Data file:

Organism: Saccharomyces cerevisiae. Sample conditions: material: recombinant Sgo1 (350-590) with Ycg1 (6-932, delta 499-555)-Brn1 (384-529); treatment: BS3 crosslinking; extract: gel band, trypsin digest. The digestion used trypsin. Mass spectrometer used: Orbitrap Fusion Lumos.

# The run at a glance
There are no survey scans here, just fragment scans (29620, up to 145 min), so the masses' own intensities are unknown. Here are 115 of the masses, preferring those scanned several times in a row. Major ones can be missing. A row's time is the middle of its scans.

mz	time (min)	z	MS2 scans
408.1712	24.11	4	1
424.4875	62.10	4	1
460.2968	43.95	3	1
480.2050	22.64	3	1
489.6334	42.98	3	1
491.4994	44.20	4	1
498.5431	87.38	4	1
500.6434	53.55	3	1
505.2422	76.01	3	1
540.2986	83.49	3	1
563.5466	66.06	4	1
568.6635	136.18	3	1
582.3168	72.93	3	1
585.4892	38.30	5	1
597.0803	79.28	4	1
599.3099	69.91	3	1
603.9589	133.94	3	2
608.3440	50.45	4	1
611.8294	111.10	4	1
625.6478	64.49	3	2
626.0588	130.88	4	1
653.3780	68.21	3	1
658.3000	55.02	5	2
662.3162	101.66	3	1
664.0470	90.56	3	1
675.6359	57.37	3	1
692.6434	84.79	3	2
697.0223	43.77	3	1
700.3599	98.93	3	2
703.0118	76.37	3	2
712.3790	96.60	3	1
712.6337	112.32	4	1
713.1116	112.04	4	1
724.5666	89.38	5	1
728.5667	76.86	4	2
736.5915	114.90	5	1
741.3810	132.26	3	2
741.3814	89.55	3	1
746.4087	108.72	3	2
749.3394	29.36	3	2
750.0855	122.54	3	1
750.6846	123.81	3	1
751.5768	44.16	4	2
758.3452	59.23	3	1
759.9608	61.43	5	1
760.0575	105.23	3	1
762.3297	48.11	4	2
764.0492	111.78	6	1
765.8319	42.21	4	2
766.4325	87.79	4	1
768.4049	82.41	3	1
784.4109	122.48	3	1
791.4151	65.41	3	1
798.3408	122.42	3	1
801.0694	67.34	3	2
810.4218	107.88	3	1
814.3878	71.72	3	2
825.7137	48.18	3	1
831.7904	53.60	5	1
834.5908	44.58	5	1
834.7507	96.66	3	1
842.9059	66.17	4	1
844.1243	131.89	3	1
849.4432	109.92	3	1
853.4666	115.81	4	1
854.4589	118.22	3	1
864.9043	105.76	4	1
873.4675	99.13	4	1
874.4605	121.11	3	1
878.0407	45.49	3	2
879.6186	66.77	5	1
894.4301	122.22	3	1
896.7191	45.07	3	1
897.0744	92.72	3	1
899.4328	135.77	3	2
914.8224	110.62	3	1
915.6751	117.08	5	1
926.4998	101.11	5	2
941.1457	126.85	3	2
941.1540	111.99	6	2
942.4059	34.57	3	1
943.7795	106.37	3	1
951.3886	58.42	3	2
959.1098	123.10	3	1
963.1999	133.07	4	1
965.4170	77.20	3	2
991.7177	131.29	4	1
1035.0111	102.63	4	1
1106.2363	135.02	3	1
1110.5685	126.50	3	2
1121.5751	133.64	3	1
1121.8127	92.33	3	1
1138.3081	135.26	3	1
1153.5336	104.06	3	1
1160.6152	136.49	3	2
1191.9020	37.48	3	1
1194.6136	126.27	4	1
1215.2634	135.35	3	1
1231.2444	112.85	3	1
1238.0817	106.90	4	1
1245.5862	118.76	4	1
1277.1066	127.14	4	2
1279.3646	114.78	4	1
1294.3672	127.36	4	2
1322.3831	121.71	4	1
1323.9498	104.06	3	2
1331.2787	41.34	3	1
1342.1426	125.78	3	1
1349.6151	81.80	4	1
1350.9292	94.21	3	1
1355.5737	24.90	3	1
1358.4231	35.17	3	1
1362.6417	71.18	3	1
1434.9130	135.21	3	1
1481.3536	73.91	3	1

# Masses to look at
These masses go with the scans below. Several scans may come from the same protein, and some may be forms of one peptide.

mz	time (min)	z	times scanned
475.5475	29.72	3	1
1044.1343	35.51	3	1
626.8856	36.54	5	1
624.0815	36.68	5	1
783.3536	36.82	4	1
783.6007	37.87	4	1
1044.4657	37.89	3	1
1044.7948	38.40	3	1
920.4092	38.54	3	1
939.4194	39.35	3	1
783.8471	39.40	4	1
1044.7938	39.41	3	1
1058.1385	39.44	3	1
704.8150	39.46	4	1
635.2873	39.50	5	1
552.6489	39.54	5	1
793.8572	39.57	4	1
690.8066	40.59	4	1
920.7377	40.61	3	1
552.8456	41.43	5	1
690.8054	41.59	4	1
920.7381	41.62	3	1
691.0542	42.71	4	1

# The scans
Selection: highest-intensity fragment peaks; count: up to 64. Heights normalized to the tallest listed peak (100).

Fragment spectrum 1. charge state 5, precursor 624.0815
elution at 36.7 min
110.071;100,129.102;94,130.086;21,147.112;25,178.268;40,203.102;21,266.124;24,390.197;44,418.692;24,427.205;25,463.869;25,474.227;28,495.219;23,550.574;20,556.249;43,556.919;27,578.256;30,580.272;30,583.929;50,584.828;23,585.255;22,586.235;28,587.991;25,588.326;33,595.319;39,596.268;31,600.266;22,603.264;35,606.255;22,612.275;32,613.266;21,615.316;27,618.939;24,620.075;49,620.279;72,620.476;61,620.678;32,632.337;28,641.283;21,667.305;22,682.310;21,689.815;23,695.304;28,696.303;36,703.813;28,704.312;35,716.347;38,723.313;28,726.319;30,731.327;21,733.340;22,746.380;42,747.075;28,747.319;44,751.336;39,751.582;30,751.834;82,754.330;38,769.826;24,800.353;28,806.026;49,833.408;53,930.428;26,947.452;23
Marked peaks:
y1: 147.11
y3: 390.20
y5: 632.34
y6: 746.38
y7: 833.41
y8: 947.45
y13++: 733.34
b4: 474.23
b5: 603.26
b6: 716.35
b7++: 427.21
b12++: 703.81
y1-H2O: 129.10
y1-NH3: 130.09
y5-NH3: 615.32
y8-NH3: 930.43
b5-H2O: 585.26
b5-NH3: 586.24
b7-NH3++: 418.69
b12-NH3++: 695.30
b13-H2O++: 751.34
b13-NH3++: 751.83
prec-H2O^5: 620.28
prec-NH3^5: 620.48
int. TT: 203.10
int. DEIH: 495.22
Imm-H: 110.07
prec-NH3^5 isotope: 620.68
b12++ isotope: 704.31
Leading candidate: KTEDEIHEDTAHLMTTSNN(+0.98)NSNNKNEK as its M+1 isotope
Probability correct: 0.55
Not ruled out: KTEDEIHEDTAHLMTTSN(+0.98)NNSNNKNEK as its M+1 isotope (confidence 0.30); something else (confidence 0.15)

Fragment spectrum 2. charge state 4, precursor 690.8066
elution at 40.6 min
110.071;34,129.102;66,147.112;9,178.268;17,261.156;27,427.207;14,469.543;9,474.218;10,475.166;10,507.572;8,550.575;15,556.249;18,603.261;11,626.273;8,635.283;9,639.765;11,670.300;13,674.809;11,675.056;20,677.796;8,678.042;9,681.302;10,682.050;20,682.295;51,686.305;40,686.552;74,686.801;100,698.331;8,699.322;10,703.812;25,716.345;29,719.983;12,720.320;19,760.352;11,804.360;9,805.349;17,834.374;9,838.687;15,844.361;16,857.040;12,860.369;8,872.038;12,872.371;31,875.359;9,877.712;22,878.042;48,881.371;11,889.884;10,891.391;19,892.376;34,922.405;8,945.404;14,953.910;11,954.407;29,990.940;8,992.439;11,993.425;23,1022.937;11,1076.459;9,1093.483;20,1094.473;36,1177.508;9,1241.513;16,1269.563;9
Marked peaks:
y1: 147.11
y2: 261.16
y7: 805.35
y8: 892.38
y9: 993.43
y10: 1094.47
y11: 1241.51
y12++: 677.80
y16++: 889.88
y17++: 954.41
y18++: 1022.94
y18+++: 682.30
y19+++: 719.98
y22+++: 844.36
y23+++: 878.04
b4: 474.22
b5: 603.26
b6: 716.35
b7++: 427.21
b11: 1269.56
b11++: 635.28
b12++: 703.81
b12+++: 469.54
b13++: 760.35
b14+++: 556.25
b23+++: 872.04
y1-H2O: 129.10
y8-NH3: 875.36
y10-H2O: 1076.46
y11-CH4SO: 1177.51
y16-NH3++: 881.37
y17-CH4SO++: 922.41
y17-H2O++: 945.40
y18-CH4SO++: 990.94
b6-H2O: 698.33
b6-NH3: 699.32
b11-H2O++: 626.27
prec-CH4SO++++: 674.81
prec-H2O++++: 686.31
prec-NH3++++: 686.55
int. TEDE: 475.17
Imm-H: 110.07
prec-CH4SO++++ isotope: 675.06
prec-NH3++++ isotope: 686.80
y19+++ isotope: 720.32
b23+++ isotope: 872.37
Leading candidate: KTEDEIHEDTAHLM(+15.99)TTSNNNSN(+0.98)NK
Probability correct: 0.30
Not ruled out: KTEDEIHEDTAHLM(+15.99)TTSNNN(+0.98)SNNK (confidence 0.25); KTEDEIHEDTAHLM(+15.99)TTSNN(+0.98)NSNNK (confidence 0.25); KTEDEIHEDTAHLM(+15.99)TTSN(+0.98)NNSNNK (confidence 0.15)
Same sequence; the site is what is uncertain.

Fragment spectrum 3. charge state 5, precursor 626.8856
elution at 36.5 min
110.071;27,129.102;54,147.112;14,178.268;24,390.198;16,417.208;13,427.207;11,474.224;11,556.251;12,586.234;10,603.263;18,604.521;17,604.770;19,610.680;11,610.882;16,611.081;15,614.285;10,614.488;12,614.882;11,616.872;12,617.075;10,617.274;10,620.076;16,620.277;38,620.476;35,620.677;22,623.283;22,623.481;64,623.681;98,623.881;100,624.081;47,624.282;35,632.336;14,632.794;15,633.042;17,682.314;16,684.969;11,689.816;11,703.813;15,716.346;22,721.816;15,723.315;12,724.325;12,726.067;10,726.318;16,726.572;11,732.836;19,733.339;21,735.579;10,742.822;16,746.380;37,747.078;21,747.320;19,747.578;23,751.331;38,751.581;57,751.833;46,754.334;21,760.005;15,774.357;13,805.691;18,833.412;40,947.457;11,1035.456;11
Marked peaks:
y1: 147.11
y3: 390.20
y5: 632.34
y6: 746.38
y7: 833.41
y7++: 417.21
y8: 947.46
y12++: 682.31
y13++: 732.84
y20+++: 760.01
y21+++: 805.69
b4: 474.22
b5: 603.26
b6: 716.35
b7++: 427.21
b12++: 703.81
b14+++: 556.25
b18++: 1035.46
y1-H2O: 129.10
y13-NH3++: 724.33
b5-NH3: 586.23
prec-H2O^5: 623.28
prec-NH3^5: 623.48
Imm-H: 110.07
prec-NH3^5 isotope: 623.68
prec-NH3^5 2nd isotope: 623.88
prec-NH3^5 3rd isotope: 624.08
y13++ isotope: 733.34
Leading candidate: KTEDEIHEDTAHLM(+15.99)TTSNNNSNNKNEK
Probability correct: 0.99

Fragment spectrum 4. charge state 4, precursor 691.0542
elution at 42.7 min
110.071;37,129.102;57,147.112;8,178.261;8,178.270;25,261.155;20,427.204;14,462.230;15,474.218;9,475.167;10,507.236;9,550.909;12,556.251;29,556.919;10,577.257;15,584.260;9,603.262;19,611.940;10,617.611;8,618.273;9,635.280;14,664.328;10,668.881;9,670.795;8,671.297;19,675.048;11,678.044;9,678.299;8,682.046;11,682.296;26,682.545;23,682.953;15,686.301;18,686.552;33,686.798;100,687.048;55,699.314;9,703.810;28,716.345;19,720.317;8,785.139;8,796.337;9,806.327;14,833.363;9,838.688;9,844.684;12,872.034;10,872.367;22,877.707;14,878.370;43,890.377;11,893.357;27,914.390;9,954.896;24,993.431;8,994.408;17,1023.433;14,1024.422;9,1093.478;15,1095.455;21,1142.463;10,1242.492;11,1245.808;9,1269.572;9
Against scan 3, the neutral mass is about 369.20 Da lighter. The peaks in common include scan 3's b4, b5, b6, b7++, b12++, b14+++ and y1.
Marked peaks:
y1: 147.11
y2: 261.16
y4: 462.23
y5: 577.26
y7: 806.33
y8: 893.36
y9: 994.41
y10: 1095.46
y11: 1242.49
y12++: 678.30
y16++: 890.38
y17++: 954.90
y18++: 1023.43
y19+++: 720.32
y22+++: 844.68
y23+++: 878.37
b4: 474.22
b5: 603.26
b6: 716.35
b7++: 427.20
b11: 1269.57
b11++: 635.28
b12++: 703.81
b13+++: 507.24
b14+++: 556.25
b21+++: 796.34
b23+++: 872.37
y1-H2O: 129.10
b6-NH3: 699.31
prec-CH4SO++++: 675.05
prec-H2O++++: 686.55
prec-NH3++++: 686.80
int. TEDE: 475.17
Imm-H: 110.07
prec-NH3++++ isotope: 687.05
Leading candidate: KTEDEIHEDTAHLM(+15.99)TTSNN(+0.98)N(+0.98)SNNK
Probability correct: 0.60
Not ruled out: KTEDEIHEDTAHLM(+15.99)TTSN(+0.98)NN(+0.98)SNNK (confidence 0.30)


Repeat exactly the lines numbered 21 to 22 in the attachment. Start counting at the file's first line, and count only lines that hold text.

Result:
603.9589	133.94	3	2
608.3440	50.45	4	1